The insight of PFAC members has been requested in the re-design process of the patient and family waiting rooms in both the Menino and East Newton ORs. Chief Medical Information Officer Dan Newman, MD, has also requested to meet with PFAC about their recommendations on how to revise the discharge paperwork.

Dr. Jane Mendez, Surgical Oncology and Endocrine Surgery, was excited to have the opportunity to help bring the voices of patients and families into the equation as a PFAC member. “Our patients and family members offer a very unique perspective and this council provides a vehicle to advocate for their specific needs,” said Mendez. 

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Top Priority: Reducing Radiation Exposure from CT Scans

International studies have shown that there are significant health risks, including increased risk of cancer, associated with radiation exposure from CT (computerized axial tomography), which has created a global effort focused on reducing radiation doses. BMC has been investigating ways and implementing new guidelines to reduce the radiation doses, and a recent study reflects significant progress.

Dr. Li and colleagues will continue their collaboration on ways to reduce radiation exposure from CT scans.

A two-year retrospective study, which was conducted at BMC under the direction of Stephan Anderson, MD, and Baojun Li, PhD, and Osamu Sakai, MD, PhD, demonstrated up to a 40 percent dose reduction when comparing the doses of 400 patients who had CT scans in 2009 with 400 patients who had CT scans in 2010. Both sets of patients received the same CT scans and were similar in age, demographic and body mass index (BMI) and, most importantly, received an accurate diagnosis based on the CT scan.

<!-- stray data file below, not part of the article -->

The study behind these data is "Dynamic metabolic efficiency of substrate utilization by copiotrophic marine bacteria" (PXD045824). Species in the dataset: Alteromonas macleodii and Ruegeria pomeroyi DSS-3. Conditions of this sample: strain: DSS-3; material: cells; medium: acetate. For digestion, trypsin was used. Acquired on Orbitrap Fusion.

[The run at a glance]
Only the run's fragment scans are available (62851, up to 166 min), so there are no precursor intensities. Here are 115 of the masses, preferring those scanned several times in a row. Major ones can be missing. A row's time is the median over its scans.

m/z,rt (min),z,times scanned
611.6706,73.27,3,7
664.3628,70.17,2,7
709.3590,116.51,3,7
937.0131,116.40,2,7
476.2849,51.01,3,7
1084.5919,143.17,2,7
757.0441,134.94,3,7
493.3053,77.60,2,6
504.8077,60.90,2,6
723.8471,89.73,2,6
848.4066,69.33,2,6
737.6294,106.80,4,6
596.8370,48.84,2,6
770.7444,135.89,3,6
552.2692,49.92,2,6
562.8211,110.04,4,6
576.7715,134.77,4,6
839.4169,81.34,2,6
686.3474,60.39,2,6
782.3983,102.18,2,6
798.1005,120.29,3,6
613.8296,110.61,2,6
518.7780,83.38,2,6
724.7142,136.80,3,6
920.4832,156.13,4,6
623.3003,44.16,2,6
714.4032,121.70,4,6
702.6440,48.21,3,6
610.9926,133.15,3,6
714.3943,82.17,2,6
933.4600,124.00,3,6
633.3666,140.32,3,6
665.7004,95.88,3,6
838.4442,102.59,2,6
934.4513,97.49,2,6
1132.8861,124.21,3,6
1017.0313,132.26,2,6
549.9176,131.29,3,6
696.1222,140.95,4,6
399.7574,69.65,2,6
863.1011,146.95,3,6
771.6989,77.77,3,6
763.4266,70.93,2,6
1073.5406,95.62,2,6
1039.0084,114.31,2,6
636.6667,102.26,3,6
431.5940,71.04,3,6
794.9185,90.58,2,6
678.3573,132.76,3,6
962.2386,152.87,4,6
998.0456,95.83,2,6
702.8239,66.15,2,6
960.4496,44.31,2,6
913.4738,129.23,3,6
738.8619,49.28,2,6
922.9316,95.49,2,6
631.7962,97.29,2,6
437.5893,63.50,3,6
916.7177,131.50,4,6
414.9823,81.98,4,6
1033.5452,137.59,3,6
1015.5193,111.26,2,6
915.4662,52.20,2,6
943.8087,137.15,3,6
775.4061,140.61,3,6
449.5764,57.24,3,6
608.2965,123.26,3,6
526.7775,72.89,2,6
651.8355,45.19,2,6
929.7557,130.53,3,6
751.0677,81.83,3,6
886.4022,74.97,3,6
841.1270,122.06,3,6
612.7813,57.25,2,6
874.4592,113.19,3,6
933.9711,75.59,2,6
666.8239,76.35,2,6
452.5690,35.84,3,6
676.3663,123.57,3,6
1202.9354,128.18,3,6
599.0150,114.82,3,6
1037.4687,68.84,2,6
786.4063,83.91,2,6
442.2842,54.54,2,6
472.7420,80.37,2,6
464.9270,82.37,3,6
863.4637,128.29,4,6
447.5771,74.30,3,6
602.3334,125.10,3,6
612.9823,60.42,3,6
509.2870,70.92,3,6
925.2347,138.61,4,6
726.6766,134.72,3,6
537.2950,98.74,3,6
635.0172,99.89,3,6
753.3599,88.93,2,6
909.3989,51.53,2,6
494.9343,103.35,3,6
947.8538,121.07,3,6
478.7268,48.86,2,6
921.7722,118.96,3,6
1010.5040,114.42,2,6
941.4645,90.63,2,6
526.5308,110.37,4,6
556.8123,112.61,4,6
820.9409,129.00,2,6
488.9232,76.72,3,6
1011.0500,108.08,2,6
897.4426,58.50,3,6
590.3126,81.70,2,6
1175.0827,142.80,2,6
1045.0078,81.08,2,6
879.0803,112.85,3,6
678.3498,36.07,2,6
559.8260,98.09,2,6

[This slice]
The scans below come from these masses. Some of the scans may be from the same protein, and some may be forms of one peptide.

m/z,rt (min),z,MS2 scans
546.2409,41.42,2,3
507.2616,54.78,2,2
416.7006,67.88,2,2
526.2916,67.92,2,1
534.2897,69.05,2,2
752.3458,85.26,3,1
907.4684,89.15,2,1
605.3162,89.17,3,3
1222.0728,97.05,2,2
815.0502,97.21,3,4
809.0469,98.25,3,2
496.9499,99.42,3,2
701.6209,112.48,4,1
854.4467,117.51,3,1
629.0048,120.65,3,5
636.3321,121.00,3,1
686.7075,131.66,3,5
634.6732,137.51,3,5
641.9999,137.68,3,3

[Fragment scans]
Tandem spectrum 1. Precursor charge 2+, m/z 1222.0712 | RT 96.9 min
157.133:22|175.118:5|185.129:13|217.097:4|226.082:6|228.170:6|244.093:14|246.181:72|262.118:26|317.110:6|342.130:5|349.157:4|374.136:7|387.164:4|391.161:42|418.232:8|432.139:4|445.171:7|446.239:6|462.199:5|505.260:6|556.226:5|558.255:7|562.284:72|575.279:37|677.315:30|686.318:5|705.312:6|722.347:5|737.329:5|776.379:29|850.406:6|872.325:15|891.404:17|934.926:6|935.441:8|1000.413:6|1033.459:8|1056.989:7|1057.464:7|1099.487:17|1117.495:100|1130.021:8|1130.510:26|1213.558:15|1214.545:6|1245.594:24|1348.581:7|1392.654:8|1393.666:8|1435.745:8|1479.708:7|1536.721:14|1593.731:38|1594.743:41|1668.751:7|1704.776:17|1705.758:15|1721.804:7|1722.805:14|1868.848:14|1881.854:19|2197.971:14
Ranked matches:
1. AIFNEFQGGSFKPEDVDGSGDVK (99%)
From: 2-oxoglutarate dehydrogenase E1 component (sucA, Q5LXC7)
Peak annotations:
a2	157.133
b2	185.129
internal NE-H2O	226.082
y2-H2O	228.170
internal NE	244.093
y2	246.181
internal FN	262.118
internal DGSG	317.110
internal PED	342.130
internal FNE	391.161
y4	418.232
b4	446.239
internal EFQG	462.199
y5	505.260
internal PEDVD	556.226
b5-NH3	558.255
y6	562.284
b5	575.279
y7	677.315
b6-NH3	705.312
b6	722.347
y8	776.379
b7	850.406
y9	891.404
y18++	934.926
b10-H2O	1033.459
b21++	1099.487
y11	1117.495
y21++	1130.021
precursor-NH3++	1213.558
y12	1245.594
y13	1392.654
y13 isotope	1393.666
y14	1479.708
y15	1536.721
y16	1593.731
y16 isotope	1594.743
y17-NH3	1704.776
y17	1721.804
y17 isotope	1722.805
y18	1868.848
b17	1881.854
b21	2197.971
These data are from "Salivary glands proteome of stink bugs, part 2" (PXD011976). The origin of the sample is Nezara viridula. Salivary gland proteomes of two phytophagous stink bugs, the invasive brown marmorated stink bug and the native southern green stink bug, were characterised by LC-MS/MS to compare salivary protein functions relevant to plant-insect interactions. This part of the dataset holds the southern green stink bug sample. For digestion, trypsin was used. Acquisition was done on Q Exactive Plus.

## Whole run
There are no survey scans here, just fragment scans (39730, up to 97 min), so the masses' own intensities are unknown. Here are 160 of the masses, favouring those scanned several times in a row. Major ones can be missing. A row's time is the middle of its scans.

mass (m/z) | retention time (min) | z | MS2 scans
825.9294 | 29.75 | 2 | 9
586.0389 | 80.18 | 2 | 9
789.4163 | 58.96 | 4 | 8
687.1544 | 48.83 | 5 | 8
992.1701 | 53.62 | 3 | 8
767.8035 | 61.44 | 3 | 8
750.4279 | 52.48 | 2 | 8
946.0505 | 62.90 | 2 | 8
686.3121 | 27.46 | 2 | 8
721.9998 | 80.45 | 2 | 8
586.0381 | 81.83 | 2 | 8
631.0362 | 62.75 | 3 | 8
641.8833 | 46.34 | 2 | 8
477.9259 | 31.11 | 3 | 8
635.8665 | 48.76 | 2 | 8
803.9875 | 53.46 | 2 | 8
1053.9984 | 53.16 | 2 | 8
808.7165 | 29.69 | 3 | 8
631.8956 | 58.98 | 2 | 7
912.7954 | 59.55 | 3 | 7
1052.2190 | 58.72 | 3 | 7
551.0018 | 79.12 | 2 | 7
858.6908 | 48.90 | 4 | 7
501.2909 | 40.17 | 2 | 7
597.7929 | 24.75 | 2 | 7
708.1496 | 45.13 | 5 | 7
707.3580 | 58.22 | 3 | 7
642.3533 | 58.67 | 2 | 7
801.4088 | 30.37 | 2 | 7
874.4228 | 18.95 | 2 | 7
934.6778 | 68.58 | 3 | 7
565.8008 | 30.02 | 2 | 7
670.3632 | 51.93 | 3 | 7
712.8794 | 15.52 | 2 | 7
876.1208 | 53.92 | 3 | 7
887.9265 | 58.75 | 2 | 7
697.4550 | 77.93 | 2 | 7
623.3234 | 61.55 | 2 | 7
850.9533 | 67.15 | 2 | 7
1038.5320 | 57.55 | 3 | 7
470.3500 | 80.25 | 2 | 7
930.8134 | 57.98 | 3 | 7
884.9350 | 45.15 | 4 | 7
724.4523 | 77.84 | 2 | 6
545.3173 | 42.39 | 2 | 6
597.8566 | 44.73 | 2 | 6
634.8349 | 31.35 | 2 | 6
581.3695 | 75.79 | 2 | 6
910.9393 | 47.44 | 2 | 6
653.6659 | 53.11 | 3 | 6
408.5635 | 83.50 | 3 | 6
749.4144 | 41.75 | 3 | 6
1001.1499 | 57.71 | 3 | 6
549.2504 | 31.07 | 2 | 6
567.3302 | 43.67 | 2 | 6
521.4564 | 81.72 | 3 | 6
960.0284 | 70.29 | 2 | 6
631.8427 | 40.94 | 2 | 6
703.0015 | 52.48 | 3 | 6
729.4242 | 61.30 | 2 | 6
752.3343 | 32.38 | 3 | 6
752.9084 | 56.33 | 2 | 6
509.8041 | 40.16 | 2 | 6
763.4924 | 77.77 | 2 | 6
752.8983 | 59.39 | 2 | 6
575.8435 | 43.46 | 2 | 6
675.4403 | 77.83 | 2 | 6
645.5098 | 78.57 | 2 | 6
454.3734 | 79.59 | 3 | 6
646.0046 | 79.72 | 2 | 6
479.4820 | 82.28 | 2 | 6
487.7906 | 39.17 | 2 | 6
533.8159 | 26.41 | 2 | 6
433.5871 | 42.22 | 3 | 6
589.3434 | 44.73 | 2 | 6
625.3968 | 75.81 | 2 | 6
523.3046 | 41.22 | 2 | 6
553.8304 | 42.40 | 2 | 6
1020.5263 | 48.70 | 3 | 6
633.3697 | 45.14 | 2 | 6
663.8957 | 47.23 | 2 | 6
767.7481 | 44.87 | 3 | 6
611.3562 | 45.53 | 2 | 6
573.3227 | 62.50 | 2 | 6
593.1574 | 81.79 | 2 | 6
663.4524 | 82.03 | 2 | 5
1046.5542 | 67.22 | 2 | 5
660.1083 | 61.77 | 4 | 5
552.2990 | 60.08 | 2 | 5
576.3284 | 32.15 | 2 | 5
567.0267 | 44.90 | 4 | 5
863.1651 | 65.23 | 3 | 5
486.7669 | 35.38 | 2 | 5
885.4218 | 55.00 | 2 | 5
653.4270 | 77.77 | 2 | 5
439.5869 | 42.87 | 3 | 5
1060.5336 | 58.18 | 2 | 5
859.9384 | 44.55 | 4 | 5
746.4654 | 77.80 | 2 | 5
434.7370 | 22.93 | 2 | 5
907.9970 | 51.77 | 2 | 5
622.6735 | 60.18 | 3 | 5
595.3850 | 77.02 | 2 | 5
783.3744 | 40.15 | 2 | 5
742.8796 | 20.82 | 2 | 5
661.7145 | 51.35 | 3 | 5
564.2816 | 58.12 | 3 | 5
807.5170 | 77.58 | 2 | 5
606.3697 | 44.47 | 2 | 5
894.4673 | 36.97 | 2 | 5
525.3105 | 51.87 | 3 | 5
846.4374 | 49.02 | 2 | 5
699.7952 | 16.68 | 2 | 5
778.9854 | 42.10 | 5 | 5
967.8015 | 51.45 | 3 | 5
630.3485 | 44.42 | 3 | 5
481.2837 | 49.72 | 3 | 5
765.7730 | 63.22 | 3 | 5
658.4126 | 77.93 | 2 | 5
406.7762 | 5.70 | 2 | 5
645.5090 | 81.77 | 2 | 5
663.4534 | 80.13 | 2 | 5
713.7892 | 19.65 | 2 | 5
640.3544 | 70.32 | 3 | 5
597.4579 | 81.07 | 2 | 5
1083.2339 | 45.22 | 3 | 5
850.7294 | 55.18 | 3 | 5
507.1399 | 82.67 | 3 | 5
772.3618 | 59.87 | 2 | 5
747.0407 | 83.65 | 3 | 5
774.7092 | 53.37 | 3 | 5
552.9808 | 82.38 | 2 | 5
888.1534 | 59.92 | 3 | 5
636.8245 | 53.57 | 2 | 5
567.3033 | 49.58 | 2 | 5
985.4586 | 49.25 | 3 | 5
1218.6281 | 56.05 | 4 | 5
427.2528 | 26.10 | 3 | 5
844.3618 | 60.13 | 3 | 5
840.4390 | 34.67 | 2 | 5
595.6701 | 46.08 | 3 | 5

“BMC has been ahead of the curve in identifying low-cost novel approaches to ensure that patients receive the lowest radiation doses possible when they have CT scans at BMC,” said Alexander Norbash, MD, Chief of Radiology. “Our commitment is always uniquely focused on our patients and we will continue to make improvements to ensure their safety.”

“As radiologists, we have shifted our focus away from getting the best picture possible, which requires higher amounts of radiation,” said Anderson, Radiology. “Our goal now is to find a balance between reducing the radiation doses while simultaneously maintaining the image quality to ensure that accurate diagnoses can be made.”

Radiologists, physicists, and technologists at BMC utilize the American College of Radiology’s “right exam, at right time, for the right reason” principle, as well as the “as low as reasonably achievable” (ALARA) principle, so patients have been receiving doses well within national guidelines. In fact, BMC average doses are15% lower than national target dose levels. However, the team wanted to take it a step further.